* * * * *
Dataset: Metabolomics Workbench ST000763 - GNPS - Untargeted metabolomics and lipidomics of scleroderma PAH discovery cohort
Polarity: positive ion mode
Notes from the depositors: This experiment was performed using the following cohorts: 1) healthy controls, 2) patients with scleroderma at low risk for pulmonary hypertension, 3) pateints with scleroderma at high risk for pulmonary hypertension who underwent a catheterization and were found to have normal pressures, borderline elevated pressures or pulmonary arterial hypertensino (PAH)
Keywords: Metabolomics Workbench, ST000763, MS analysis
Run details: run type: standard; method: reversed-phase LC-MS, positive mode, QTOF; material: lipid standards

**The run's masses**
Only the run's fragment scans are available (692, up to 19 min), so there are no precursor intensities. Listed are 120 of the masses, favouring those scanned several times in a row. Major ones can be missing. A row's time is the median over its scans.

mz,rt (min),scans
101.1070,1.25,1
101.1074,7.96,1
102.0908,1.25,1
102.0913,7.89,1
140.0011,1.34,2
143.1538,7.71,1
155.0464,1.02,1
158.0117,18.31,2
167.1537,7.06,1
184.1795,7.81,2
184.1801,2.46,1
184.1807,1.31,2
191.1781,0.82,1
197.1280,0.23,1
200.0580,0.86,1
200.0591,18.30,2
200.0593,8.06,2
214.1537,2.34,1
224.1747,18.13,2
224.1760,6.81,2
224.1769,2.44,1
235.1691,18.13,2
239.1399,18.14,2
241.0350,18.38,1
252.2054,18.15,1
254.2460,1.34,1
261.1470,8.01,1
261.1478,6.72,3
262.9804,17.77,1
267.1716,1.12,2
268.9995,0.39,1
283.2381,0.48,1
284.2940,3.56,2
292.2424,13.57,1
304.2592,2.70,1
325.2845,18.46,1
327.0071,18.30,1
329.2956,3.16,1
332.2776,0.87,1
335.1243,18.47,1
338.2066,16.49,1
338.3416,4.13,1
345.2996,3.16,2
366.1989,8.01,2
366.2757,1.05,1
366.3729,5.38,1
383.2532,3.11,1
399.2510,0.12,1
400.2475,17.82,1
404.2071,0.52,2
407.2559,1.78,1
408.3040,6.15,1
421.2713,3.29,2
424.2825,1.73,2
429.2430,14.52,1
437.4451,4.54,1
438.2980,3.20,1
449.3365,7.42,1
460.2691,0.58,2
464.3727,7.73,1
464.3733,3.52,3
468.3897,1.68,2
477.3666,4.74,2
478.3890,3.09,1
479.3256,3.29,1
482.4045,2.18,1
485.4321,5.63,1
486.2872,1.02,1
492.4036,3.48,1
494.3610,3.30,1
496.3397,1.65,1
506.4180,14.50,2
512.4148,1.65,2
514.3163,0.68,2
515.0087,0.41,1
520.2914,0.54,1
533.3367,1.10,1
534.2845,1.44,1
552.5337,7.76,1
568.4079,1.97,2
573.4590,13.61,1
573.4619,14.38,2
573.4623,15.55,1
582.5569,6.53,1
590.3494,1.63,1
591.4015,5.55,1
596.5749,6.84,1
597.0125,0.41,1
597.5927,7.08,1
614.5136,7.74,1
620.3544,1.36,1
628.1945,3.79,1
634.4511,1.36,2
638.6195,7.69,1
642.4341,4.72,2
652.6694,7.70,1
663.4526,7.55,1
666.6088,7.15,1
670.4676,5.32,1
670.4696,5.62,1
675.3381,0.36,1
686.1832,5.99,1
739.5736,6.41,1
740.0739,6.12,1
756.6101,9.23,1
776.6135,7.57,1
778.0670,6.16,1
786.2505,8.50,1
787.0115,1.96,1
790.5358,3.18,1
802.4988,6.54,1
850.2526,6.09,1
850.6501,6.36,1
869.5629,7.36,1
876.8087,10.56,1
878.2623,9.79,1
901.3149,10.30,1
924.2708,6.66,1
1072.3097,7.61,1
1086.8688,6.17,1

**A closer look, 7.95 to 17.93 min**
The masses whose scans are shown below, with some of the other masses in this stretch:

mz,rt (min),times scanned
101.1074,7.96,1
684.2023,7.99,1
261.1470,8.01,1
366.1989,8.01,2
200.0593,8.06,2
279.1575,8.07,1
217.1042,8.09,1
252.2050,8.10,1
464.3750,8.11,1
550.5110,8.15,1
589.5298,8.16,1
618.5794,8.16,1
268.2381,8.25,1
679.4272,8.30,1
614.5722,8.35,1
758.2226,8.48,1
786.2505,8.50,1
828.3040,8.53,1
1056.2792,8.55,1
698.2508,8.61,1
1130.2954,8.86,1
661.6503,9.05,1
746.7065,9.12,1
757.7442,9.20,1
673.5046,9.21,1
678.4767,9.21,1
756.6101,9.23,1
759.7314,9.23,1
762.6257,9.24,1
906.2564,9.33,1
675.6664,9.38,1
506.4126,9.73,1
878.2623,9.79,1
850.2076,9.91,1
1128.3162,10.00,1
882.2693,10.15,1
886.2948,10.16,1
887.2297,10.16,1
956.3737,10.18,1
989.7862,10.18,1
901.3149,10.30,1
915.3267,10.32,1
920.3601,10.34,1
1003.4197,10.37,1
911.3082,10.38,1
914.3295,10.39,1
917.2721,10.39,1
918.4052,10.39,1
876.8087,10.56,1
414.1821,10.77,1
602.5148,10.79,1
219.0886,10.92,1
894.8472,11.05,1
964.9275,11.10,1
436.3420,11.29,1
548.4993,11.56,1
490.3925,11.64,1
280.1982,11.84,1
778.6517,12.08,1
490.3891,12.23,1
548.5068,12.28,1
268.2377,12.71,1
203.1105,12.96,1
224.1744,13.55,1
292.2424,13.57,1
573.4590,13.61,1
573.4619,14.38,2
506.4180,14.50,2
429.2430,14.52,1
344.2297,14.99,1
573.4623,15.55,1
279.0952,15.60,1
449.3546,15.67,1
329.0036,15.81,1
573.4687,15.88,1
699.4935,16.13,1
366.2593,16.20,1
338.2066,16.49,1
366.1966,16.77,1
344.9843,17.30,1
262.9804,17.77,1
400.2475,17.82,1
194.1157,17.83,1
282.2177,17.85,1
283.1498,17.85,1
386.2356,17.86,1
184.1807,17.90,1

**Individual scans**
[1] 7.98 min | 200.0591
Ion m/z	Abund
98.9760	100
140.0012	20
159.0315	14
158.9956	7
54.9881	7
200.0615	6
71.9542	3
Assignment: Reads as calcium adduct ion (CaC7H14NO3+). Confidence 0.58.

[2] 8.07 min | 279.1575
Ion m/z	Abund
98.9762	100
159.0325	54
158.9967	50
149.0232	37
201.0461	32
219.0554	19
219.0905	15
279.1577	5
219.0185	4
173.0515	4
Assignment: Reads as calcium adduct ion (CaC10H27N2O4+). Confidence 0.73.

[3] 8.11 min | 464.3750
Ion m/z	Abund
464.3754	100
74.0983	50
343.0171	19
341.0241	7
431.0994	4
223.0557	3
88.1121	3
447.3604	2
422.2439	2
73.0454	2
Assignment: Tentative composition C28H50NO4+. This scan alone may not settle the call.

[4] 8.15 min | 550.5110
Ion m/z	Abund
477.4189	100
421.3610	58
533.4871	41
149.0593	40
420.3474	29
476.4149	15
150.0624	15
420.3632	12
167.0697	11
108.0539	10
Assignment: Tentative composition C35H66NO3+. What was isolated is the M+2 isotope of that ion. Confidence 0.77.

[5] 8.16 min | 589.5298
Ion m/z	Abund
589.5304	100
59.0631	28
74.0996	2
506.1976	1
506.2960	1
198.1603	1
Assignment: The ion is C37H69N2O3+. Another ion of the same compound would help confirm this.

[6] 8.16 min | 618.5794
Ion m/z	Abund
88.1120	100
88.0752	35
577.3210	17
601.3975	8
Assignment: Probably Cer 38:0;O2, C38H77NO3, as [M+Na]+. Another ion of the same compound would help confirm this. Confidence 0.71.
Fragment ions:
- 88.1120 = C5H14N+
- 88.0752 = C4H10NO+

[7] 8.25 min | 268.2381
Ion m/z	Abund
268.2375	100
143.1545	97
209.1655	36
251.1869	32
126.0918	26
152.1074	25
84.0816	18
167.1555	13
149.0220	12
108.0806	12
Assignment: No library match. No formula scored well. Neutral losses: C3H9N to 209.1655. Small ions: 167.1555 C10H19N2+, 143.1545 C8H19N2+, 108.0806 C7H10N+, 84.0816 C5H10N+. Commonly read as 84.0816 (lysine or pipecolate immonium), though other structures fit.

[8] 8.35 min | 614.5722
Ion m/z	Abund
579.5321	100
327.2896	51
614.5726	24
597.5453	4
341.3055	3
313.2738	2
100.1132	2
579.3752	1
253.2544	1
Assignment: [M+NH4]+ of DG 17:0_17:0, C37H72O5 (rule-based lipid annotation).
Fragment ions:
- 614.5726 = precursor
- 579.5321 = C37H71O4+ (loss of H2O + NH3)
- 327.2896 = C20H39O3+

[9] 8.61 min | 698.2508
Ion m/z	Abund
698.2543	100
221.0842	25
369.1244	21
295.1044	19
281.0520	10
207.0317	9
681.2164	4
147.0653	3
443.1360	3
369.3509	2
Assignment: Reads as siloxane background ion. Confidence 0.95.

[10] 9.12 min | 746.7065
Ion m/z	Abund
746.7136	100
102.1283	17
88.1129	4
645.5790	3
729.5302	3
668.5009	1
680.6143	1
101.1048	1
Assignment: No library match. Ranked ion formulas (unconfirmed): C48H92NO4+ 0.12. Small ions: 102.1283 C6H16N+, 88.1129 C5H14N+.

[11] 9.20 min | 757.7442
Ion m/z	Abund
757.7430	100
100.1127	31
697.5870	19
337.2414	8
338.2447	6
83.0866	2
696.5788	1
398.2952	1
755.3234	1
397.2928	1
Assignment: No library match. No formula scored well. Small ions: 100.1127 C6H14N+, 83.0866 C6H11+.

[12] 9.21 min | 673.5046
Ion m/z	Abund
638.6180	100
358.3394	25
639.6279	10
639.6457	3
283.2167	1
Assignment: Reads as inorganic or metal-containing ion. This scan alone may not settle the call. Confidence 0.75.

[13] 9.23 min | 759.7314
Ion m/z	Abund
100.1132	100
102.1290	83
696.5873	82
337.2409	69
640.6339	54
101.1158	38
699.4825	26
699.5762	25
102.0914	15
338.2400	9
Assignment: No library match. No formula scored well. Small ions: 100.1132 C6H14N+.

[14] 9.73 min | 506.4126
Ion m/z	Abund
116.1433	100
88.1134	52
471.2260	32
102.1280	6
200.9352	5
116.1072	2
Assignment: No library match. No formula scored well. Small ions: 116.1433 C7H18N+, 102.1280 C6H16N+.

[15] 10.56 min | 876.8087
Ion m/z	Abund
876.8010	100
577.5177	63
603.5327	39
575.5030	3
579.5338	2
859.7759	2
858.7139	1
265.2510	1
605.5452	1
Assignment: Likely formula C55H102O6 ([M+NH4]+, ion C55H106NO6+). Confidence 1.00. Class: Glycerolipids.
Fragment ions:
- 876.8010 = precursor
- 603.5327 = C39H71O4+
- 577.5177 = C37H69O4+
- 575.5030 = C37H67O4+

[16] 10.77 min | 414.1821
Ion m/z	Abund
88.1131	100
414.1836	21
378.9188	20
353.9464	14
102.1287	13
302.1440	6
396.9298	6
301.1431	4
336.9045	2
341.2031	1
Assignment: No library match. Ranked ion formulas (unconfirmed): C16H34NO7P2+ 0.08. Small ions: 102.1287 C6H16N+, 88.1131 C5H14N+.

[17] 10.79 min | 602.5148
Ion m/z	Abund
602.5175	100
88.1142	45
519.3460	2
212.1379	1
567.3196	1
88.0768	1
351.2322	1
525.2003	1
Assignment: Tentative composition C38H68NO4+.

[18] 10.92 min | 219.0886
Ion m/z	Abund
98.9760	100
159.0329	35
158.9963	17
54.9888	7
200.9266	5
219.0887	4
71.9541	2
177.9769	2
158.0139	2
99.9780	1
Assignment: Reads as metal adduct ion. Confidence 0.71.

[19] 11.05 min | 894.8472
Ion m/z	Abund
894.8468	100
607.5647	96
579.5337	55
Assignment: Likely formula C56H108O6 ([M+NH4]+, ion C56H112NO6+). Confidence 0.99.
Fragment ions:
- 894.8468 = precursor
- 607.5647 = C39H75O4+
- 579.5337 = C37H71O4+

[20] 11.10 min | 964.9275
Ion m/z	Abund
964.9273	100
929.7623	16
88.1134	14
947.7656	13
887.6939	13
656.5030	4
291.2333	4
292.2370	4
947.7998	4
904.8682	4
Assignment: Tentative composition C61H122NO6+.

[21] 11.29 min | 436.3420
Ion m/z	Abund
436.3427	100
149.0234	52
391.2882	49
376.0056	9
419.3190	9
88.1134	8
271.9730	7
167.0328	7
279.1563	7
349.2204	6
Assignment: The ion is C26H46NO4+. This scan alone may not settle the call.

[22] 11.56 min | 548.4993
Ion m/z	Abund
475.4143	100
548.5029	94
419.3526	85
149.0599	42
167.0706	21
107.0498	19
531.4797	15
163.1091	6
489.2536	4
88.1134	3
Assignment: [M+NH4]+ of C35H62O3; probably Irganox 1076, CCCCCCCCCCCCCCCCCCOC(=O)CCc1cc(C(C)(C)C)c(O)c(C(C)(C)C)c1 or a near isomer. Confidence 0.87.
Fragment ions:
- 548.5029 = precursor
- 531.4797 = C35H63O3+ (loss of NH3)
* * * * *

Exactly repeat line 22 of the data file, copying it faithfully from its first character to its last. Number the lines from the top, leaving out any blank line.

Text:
197.1280,0.23,1